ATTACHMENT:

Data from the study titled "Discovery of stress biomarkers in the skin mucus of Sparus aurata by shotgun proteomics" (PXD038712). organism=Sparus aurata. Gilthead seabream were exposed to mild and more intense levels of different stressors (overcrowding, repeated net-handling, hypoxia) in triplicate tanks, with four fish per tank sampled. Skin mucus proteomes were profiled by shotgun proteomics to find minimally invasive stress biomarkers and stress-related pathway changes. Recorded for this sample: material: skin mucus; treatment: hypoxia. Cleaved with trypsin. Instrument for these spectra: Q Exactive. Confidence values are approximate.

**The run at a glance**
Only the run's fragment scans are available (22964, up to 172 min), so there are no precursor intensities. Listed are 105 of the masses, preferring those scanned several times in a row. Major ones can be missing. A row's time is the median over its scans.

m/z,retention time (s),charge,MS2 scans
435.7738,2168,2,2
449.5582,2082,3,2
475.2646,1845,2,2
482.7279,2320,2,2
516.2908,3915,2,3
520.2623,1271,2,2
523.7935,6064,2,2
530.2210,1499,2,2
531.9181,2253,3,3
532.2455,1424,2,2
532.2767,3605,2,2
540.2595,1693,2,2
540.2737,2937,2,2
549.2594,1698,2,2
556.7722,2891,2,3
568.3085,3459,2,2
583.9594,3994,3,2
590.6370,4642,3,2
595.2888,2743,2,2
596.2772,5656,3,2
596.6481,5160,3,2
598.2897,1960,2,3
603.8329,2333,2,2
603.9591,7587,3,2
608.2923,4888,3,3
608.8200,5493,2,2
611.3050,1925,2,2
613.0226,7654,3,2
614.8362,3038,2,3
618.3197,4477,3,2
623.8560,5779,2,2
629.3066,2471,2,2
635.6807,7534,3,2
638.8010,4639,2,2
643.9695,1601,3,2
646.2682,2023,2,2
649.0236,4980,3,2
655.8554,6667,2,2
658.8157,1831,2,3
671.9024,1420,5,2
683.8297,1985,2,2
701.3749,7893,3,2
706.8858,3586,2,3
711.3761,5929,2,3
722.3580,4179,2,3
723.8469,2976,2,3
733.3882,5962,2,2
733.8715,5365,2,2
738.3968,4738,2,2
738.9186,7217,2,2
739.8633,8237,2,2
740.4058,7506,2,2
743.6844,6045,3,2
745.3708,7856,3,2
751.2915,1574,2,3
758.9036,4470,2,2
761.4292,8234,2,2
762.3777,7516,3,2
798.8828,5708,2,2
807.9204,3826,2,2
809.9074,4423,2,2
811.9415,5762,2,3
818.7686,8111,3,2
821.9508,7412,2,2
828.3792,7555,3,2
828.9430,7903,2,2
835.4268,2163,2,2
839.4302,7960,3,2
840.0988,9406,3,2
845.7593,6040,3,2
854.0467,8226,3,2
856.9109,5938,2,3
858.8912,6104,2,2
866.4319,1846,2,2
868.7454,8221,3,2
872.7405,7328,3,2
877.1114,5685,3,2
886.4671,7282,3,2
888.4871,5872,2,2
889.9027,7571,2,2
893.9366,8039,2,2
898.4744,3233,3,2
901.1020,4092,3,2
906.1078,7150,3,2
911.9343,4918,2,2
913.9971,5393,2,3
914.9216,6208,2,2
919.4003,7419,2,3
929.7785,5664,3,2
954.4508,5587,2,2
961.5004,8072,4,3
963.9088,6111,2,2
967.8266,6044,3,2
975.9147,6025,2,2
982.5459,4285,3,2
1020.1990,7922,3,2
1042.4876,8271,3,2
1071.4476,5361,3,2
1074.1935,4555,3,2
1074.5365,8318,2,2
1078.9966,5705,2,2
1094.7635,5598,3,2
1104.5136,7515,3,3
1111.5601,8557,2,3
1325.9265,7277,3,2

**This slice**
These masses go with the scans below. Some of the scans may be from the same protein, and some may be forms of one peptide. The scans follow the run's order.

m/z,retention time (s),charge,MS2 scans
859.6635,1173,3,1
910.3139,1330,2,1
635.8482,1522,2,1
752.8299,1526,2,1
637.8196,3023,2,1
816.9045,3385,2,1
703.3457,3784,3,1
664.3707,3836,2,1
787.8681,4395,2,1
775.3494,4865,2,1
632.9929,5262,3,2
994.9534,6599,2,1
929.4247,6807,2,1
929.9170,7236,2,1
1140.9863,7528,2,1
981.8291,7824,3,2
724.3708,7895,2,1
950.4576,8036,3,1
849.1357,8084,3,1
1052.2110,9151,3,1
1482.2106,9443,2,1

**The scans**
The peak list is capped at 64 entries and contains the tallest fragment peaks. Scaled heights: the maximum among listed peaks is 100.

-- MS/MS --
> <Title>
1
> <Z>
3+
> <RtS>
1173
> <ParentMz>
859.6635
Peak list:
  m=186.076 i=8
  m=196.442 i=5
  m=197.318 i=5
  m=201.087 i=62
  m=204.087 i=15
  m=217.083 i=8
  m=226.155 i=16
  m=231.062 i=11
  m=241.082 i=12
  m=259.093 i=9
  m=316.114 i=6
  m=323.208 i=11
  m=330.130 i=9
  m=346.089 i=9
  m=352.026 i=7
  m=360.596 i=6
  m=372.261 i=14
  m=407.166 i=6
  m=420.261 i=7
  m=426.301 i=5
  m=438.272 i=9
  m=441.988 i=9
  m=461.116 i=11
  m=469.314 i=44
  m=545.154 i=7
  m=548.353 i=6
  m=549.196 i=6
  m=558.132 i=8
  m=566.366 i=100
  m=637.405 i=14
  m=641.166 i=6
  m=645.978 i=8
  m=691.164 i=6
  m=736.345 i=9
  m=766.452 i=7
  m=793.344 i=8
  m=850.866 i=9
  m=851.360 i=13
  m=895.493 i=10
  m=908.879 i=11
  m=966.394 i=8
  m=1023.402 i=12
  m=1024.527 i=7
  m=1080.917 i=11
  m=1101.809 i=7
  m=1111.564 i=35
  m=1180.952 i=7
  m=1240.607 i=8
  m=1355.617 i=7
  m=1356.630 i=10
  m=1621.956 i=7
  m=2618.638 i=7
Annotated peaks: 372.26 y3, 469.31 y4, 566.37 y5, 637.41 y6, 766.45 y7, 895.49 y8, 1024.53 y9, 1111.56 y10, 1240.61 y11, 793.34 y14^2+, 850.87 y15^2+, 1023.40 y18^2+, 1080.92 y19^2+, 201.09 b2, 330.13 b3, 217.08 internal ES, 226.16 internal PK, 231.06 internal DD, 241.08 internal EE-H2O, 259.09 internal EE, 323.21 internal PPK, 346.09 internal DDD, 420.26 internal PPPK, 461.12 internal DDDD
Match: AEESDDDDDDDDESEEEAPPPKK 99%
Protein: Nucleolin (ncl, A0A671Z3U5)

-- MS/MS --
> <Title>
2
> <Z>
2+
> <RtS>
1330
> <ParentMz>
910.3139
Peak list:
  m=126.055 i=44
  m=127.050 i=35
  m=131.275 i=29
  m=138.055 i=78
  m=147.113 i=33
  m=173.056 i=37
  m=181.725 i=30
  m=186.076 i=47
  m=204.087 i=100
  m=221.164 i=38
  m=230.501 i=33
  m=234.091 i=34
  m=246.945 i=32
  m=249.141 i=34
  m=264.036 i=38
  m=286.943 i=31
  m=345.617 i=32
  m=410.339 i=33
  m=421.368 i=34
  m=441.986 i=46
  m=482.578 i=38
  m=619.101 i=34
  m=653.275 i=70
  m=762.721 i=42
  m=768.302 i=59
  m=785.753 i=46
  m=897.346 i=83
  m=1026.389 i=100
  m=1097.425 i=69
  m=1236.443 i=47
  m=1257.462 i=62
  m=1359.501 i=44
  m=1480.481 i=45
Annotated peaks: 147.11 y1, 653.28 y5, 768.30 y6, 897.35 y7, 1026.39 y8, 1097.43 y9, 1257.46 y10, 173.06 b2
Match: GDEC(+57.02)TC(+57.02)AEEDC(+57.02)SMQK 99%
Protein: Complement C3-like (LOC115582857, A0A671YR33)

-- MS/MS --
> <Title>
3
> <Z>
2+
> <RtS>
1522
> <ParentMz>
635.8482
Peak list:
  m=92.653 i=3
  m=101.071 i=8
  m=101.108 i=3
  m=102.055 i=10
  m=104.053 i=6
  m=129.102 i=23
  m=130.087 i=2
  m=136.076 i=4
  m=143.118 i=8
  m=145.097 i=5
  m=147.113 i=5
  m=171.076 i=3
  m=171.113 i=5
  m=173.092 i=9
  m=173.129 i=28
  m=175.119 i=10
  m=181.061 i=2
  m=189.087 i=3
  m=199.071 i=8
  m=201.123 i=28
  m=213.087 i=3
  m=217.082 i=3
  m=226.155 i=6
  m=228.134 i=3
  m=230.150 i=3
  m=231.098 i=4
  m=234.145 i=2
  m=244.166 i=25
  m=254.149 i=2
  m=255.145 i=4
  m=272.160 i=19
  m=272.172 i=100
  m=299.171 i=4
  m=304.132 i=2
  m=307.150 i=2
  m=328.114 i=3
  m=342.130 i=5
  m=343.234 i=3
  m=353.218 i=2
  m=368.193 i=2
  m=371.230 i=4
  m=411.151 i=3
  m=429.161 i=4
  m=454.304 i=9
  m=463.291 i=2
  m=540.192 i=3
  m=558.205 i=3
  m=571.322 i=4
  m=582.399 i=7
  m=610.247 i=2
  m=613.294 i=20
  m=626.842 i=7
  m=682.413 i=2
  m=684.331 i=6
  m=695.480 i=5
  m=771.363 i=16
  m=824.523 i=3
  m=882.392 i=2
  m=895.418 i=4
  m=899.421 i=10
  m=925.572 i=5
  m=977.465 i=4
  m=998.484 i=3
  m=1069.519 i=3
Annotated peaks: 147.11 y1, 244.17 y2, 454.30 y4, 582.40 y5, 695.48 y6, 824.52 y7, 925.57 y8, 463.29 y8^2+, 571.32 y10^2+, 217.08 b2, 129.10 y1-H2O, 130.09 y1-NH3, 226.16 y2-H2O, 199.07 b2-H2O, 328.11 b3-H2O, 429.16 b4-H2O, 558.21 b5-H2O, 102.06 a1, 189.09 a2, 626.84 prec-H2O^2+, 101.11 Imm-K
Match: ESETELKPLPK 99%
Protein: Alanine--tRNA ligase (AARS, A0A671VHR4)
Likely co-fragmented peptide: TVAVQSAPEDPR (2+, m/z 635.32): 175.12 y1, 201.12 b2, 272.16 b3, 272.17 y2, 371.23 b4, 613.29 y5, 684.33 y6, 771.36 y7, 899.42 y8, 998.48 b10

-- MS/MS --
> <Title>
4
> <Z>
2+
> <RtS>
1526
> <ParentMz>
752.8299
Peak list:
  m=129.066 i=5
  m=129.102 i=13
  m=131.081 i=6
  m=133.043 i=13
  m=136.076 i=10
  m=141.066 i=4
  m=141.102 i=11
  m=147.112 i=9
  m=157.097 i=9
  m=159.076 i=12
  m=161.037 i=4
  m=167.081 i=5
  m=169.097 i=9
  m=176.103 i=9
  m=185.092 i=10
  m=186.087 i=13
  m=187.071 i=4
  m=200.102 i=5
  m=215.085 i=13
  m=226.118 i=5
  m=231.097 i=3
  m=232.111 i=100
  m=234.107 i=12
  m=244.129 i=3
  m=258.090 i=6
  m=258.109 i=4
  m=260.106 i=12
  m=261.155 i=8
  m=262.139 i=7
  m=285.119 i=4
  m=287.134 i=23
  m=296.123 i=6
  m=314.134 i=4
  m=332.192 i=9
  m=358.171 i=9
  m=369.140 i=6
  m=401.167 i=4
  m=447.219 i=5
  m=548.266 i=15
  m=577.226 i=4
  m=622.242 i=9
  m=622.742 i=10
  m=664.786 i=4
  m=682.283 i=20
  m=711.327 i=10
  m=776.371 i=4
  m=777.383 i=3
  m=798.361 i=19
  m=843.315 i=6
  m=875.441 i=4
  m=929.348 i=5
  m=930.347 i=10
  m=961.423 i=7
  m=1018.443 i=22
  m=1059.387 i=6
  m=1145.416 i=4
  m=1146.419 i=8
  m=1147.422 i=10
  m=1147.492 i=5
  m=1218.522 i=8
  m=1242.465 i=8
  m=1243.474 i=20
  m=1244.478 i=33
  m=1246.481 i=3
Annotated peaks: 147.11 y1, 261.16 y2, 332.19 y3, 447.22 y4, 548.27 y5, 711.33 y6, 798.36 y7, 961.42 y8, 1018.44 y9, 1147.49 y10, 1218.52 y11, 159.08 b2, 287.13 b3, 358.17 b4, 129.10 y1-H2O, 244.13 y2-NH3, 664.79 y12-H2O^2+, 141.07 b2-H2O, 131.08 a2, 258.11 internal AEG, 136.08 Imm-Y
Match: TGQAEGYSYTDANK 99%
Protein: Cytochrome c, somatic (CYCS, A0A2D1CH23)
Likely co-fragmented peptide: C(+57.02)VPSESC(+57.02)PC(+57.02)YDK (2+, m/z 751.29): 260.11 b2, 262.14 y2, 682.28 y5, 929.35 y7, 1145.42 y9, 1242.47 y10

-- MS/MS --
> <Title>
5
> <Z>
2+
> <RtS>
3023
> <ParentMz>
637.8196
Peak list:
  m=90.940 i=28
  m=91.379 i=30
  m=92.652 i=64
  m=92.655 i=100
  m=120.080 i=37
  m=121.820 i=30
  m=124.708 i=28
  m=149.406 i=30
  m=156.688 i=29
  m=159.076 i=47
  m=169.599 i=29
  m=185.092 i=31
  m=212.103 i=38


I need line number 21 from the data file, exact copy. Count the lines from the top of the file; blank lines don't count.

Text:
583.9594,3994,3,2